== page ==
Nicky Schrire – space and time
(NXS -CD-101. CD Review by Sebastian Scotney)
Nicky Schrire, the South African / British vocalist, now lives in New York, which is where this concise album of twelve songs was recorded. The subtitle of this well thought-through, executed, and produced second album is modest, direct, and all in lower case: songs for voice and piano.
She has chosen twelve songs for the intimate duo setting, of which five are originals. The album has been produced by Matt Pierson, who is known for producing records of Diana Krall, Brad Mehldau, and Joshua Redman. The CD is conceived as a whole sequence. Total playing time is around three quarters of an hour. But there are clever twists, perhaps above all the idea to work with – and on the album to rotate after every track – three very different pianists.
The three pianists do sound as if they have been recorded on the same room with the same mic set-up and on the same piano – but their juxtaposition is nevertheless, a recipe for great variety. The most surprising and joyously anarchic of the pianists is Fabian Almazon. By contrast Gil Goldstein is discreet, understated, music directorish and flawless in every shade and every voicing. Gerald Clayton is the elusive, allusive, evanescent one.
An example of Goldstein’s discretion is in Someone to watch Over Me. After a whole minute, an entire verse of unaccompanied slow-tempo vocal, Goldstein makes the most groomed, perfect of entrances. There couldn’t be a greater contrast than the transition to Fabian Almazon in Teardrop by Massive Attack. He punches out a rocky piano line, really hits the straps.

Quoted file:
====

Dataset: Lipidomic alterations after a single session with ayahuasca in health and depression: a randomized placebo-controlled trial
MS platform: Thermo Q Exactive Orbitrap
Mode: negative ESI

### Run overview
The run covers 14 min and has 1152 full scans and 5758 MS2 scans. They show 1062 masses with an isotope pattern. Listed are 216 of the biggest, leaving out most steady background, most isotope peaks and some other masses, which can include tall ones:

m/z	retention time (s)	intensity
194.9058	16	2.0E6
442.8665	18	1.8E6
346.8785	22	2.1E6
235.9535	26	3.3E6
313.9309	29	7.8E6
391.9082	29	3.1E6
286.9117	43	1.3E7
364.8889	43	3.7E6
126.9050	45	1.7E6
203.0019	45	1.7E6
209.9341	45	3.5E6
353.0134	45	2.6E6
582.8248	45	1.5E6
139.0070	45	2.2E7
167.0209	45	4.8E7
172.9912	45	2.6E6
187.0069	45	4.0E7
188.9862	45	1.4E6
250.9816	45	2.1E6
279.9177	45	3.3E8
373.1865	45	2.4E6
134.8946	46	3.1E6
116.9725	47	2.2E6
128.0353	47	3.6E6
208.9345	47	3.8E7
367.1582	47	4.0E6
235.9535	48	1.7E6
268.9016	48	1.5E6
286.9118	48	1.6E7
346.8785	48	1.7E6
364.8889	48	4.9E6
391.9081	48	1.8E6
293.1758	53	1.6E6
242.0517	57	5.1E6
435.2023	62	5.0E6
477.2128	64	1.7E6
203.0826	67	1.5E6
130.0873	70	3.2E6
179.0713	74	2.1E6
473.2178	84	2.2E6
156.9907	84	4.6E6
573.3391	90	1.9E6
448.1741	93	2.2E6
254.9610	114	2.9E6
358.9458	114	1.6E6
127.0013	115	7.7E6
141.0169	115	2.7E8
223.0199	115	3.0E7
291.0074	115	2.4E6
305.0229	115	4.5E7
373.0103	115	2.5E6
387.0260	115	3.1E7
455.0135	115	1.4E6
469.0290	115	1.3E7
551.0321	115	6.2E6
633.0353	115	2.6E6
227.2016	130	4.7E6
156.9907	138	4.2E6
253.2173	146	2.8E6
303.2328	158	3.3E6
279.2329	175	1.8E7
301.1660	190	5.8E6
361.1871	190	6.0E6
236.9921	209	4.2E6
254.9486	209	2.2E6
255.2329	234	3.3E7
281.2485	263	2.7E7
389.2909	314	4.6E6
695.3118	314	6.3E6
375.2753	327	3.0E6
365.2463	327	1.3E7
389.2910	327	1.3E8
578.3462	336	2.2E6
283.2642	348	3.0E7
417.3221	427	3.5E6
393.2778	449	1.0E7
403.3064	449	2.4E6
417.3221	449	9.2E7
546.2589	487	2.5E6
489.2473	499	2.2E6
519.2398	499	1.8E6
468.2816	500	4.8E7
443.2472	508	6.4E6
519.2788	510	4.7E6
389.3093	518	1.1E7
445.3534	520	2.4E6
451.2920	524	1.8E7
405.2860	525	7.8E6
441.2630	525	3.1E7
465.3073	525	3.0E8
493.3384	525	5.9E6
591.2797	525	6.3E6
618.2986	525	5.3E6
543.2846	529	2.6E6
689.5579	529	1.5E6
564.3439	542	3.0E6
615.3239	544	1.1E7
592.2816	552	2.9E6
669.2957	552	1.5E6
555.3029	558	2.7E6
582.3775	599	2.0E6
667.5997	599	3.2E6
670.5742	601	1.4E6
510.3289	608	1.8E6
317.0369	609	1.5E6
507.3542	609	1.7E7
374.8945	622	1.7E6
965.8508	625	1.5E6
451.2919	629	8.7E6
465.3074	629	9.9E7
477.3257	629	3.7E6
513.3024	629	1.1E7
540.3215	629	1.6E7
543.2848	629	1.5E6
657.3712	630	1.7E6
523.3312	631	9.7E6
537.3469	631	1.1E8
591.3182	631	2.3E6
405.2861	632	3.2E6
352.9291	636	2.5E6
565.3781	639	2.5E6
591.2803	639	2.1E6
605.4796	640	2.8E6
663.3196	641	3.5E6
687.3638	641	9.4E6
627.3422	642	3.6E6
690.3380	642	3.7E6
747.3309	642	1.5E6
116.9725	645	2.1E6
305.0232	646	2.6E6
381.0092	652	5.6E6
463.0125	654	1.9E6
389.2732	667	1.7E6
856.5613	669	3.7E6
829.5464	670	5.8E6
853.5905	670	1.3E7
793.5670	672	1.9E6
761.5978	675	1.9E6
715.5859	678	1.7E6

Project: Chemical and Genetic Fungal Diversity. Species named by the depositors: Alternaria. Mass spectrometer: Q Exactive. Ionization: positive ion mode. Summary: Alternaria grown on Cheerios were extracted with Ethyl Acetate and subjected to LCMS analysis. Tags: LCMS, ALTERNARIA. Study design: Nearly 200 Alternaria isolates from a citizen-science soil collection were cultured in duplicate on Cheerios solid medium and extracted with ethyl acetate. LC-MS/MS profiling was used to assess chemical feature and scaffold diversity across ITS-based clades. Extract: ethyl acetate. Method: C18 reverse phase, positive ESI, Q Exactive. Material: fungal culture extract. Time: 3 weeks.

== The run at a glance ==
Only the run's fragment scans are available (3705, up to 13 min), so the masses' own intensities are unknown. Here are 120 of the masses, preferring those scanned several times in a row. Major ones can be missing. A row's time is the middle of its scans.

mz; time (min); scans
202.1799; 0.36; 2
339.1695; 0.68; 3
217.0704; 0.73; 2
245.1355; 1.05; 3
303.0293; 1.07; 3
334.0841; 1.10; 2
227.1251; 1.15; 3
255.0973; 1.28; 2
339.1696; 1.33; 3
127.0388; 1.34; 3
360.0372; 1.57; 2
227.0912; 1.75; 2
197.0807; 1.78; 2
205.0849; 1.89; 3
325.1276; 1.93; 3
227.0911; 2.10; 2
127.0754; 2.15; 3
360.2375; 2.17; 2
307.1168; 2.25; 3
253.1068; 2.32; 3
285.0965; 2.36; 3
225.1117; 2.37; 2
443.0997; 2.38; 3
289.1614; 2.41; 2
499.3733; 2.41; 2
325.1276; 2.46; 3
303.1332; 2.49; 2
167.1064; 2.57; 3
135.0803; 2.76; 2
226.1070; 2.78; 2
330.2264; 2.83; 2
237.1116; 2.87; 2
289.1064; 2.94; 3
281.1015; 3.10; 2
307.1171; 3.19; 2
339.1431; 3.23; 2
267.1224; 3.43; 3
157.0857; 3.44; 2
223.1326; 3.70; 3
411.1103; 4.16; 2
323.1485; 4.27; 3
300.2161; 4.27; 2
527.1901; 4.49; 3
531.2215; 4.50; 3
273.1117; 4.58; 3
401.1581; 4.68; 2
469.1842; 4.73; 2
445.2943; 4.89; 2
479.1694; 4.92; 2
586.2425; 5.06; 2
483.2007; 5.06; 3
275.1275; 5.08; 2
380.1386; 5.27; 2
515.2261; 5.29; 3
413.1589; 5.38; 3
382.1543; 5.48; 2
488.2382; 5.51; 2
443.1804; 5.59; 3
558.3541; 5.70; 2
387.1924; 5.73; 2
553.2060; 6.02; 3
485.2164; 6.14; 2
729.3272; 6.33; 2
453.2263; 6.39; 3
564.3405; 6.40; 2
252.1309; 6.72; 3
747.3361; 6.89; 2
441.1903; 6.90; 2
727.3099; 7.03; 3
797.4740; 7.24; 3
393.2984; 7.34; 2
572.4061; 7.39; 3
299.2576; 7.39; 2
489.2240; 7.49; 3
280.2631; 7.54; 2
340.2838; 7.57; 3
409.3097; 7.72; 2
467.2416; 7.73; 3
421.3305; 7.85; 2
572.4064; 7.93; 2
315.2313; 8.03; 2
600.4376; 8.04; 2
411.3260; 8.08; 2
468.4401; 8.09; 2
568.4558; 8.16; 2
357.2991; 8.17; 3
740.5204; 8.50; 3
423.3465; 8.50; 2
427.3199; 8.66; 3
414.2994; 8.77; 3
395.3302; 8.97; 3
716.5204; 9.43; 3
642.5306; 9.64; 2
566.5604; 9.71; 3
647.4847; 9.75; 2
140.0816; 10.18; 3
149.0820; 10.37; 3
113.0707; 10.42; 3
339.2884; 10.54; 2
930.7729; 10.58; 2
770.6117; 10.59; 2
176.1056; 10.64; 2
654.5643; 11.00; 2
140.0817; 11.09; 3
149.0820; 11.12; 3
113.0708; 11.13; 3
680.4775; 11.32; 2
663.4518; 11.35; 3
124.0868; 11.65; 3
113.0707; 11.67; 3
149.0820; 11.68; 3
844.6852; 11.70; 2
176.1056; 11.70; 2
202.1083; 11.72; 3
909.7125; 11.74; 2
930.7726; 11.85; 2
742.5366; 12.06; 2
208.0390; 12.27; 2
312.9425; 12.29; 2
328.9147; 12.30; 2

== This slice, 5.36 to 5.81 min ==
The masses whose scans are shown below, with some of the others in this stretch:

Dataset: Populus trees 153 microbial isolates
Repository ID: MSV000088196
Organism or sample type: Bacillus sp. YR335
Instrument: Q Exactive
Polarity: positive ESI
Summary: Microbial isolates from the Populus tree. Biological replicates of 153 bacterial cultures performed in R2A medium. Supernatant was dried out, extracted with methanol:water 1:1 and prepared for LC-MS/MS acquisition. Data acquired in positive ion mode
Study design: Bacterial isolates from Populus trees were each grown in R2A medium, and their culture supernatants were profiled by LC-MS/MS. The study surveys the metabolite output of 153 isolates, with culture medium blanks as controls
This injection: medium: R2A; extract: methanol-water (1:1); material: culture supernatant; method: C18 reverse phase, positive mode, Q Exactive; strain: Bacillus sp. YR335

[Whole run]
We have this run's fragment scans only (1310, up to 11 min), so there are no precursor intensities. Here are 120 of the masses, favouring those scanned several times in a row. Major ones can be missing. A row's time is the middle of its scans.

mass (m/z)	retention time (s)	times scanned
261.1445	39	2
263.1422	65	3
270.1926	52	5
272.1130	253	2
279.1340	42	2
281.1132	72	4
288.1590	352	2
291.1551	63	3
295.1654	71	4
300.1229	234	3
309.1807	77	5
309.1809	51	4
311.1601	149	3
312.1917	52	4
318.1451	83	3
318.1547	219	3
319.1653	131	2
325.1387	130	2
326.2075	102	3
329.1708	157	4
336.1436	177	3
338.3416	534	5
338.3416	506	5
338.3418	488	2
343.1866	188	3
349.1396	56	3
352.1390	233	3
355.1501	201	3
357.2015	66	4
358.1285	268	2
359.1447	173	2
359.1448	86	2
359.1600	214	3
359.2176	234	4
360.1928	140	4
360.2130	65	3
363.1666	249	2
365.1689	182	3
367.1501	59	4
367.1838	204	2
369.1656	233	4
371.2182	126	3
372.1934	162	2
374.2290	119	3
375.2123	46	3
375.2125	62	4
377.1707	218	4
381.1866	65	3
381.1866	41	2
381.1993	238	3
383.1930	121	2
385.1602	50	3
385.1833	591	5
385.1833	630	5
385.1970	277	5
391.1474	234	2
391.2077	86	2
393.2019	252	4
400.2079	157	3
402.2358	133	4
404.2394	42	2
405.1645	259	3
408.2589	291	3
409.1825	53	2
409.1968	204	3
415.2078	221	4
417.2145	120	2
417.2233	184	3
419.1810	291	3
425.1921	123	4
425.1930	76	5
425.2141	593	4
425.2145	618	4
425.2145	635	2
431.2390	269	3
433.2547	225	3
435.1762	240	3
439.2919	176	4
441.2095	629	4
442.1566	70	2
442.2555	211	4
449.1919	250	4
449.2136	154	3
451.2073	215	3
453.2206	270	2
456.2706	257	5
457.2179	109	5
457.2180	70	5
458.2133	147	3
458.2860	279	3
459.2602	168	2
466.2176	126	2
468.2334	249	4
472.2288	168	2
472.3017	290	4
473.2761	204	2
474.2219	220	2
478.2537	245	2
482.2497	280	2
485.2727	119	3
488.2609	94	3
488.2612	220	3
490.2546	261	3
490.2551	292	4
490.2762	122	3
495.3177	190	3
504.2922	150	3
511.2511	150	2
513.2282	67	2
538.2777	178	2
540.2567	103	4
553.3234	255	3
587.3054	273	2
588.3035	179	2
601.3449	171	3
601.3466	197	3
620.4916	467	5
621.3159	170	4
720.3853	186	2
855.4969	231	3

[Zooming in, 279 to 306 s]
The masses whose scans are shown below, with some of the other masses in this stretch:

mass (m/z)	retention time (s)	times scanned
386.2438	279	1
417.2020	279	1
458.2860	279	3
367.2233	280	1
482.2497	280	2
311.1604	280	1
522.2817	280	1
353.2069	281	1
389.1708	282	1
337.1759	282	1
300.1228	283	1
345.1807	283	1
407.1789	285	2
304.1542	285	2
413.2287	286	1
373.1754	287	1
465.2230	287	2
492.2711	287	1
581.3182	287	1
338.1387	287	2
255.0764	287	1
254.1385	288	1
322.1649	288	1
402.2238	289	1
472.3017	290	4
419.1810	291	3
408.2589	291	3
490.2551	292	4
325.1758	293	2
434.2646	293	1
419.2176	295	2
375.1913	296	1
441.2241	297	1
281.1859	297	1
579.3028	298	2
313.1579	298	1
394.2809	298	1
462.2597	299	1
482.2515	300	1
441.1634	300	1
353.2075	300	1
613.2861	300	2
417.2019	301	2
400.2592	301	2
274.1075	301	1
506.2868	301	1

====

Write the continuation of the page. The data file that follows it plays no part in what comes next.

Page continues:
Another delightful, emotionally searching pairing is Schrire’s original When you go, followed by Irving Berlin’s Say it Isn’t So. In When You Go, Gerard Clayton gives candour, the “honest yearning” mentioned in the lyrics, and transports the listener off to the American pastoral song tradition of Samuel Barber or Copland. By contrast the narrator of Say it Isn’t So has left her innocence and the capacity to forgive behind a long time back. This toughie is not expecting the faithlessness of her lover to go unpunished. A different side to Almazon emerges, it’s a sketchy almost skittish reverie, the perfect foil the directness of the emotional call to fess up, the buttoned-down concentration of Schrire’s vocal line.
And there is much else to enjoy besides. A bit of Xhosa in Seliyana by the late Victor Ntoni, and in the final track some well-conceived voice multi-tracking. That title song Space and Time is ear-wormish, with its irresistible rising major sixth at the start of the tune.
Repeated listens bring more enjoyment of its subtleties and variegated charm. One to enjoy again and again.